Proponents argued that manufacturers' technological restrictions on video game consoles not only constrain consumer choice but also inhibit scientific research and homebrew development activities. Pointing to the Register's determination in the last Section 1201 rulemaking that circumvention of technological measures on smartphones to enable interoperability with lawfully obtained applications was a permissible fair use, proponents urged that the same logic should apply here. According to proponents, the restrictions on video game consoles do not protect the value or integrity of copyrighted works but instead reflect a business decision to restrict the applications that users can run on their devices.

EFF explained that a "large community" of console jailbreakers currently exists for all three major video game consoles but noted that such jailbreakers face potential liability under Section 1201(a)(1). As evidence of this, EFF cited recent litigation pursued by Sony against an individual and others who developed a method for jailbreaking the PS3. EFF explained that in January 2010, George Hotz (also known by his online name "GeoHot" ) published a method for among other things, that the defendants had conspired to violate the DMCA.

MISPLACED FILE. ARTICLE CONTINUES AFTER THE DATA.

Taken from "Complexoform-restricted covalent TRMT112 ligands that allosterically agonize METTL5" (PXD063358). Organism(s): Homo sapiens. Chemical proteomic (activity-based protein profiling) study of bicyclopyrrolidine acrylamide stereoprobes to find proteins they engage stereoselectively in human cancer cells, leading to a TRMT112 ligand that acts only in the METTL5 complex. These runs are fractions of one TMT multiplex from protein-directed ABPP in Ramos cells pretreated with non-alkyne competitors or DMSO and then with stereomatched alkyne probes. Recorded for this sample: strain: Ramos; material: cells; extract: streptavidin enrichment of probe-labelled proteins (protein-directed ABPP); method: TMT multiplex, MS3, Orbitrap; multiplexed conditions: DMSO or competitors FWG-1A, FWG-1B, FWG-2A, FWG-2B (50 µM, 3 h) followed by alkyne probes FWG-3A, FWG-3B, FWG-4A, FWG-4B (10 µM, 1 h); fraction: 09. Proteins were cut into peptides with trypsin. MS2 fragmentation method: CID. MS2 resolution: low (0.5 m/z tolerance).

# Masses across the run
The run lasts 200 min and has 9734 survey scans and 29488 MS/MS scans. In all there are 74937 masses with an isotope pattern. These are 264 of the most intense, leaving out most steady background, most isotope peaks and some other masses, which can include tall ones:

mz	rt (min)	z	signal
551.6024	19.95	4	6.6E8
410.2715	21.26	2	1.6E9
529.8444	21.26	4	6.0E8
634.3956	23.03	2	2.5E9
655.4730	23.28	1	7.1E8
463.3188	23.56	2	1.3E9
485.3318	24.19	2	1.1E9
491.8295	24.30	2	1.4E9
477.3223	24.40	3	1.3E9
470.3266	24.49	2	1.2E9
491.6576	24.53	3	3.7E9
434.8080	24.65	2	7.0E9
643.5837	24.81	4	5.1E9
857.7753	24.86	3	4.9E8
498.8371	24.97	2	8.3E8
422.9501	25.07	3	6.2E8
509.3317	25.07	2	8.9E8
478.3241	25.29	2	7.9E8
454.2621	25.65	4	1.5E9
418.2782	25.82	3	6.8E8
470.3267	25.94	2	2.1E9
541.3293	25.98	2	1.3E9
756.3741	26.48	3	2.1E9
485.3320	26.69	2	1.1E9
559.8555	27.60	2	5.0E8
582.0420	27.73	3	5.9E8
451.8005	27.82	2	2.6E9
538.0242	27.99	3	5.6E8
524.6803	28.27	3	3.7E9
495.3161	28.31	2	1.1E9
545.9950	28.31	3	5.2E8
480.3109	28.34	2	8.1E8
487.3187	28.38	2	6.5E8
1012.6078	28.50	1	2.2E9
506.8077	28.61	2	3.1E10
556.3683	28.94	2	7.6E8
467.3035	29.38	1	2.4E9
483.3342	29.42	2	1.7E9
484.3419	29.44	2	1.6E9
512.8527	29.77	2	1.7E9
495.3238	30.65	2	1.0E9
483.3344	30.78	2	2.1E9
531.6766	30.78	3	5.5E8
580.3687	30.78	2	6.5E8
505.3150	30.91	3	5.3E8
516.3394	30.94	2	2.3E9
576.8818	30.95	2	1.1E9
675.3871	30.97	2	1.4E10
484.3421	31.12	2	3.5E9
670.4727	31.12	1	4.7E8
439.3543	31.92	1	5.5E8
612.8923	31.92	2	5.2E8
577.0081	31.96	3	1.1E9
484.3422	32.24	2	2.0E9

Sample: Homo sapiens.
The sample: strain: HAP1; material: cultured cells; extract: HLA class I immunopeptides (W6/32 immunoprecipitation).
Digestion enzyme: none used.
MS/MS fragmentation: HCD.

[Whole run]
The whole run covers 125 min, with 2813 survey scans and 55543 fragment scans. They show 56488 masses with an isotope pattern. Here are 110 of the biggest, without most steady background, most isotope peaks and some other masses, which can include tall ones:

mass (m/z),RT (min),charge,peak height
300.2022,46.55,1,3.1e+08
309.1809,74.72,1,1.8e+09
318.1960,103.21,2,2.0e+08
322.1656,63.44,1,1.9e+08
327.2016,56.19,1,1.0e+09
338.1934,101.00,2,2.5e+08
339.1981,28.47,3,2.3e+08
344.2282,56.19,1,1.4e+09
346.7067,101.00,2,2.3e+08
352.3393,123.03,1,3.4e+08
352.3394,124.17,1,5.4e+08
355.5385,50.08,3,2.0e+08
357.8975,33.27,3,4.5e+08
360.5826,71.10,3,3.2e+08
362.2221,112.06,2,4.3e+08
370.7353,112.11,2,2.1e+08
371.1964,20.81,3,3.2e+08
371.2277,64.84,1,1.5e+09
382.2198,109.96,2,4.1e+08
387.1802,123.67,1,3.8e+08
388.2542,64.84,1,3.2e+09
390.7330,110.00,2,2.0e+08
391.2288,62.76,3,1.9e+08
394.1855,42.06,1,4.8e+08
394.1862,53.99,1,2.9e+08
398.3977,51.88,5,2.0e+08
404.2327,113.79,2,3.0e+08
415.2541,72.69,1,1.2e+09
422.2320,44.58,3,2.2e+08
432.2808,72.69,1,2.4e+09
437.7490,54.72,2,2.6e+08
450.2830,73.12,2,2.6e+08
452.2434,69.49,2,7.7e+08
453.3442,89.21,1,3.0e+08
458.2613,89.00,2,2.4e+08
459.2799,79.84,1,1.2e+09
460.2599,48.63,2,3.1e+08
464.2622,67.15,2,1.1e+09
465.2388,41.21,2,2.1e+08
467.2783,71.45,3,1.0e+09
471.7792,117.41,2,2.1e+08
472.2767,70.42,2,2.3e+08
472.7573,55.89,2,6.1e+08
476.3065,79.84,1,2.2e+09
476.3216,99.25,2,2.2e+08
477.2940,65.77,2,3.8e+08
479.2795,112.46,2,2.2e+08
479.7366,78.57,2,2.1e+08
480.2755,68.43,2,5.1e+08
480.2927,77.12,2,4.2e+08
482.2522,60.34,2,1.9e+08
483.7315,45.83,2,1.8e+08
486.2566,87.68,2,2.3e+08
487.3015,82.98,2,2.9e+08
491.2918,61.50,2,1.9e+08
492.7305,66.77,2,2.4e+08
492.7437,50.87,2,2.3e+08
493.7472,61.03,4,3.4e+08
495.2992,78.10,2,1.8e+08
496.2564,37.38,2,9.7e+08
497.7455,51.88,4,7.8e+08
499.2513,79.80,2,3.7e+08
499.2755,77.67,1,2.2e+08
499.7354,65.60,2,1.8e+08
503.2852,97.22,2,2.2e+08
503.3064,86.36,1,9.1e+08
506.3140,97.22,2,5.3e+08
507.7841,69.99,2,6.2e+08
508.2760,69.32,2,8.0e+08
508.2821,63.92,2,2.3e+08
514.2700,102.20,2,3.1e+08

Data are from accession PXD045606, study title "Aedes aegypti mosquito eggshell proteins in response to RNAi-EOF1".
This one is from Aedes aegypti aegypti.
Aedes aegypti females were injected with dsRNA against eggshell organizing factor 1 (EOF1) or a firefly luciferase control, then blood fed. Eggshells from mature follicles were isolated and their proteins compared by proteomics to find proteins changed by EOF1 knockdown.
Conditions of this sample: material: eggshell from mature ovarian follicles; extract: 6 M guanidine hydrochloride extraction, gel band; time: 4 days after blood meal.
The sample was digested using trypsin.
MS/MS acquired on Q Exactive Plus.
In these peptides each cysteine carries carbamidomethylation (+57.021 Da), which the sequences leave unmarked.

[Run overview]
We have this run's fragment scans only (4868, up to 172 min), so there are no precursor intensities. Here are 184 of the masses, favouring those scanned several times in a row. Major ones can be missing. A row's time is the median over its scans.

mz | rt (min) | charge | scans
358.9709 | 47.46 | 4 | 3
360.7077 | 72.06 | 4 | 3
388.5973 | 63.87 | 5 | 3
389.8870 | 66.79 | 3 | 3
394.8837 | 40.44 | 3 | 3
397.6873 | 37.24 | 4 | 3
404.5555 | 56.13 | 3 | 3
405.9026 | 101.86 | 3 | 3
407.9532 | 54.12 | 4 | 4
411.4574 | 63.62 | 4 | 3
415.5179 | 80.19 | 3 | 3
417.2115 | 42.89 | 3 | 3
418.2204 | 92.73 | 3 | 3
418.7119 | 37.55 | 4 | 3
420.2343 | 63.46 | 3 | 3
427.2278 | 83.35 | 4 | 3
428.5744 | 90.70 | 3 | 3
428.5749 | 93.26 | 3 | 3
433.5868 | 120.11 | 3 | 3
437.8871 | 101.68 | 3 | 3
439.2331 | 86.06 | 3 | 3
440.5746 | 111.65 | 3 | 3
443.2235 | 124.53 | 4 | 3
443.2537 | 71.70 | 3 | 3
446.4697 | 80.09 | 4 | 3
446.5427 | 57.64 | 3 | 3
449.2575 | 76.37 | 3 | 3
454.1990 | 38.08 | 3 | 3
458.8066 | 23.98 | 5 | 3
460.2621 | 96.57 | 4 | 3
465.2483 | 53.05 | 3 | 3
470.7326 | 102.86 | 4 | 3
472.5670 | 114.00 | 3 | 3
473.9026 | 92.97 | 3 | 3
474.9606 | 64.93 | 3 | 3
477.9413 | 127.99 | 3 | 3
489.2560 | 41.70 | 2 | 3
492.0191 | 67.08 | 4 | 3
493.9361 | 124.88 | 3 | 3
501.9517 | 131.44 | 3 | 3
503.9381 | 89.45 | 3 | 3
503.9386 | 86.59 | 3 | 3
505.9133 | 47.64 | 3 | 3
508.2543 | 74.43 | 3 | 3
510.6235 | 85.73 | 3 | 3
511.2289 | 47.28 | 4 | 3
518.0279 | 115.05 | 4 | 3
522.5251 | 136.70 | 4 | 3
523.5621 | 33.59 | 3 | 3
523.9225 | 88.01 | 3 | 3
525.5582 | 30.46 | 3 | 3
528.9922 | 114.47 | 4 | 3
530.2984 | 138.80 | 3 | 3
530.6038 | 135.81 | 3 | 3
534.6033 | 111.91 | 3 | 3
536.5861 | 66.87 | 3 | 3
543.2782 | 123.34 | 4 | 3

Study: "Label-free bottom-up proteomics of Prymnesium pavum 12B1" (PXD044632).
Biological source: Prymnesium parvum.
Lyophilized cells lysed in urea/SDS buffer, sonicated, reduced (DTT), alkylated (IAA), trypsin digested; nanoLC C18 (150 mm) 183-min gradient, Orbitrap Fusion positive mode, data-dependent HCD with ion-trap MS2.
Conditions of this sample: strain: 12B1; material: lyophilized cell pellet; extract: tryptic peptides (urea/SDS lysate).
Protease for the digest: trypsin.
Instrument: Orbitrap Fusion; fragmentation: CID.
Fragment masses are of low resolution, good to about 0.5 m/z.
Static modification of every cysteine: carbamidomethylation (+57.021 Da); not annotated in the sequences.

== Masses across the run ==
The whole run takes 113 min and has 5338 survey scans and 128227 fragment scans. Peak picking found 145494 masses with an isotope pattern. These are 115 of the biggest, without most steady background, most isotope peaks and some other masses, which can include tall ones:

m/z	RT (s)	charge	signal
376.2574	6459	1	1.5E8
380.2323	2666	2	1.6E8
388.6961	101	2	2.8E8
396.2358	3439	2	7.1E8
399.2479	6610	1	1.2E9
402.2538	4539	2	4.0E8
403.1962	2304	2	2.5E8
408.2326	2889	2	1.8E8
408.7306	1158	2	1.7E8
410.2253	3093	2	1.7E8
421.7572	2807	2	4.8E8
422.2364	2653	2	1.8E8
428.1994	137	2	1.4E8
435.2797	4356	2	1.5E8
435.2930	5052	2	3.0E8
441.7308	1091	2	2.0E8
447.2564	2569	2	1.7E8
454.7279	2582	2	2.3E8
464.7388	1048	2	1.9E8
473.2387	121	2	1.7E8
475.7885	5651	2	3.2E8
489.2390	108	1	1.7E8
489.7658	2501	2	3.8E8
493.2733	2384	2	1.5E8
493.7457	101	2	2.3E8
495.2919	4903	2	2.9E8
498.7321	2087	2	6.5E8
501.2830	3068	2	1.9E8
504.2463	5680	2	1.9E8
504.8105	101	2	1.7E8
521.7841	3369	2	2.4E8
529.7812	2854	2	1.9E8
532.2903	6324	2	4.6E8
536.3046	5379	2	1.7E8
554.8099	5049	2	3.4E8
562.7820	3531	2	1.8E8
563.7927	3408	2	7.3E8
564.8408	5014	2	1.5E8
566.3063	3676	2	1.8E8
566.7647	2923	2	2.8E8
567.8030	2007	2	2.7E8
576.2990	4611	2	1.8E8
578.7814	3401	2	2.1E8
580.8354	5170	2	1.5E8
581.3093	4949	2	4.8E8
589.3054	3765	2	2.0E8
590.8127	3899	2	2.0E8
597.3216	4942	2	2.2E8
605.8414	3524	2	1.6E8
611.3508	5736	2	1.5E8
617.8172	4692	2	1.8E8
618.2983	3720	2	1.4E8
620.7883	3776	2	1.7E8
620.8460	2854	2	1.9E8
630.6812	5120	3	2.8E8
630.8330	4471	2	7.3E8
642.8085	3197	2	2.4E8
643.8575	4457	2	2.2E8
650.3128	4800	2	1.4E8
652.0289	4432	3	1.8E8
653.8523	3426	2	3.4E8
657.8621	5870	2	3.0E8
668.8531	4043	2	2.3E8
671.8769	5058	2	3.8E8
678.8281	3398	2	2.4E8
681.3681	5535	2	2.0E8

Finally, a few supporters of EFF's proposal suggested potential scenarios in which a console might need to be jailbroken to effectuate a repair but did not provide any specific evidence of actual repair issues.

The proposal to permit circumvention of video game consoles was vigorously opposed by the Entertainment Software Association ("ESA" ), Sony Computer Entertainment America LLC ("SCEA" or "Sony" ), and Joint Creators. Opponents filed extensive comments in response to EFF's request.

ESA characterized video game consoles as "the center of an intellectual property ecosystem" which makes copyrighted content readily and legally accessible, stating that the entire system depends upon effective and secure access controls. ESA explained that there are at least two potential access controls at issue. To play an unauthorized application, the user must circumvent not only the encryption on the console's firmware, but also modify the firmware to defeat the authentication check access control. It added that once modified, the firmware will operate, but the access controls will be circumvented, effectively allowing the console to run unauthorized content.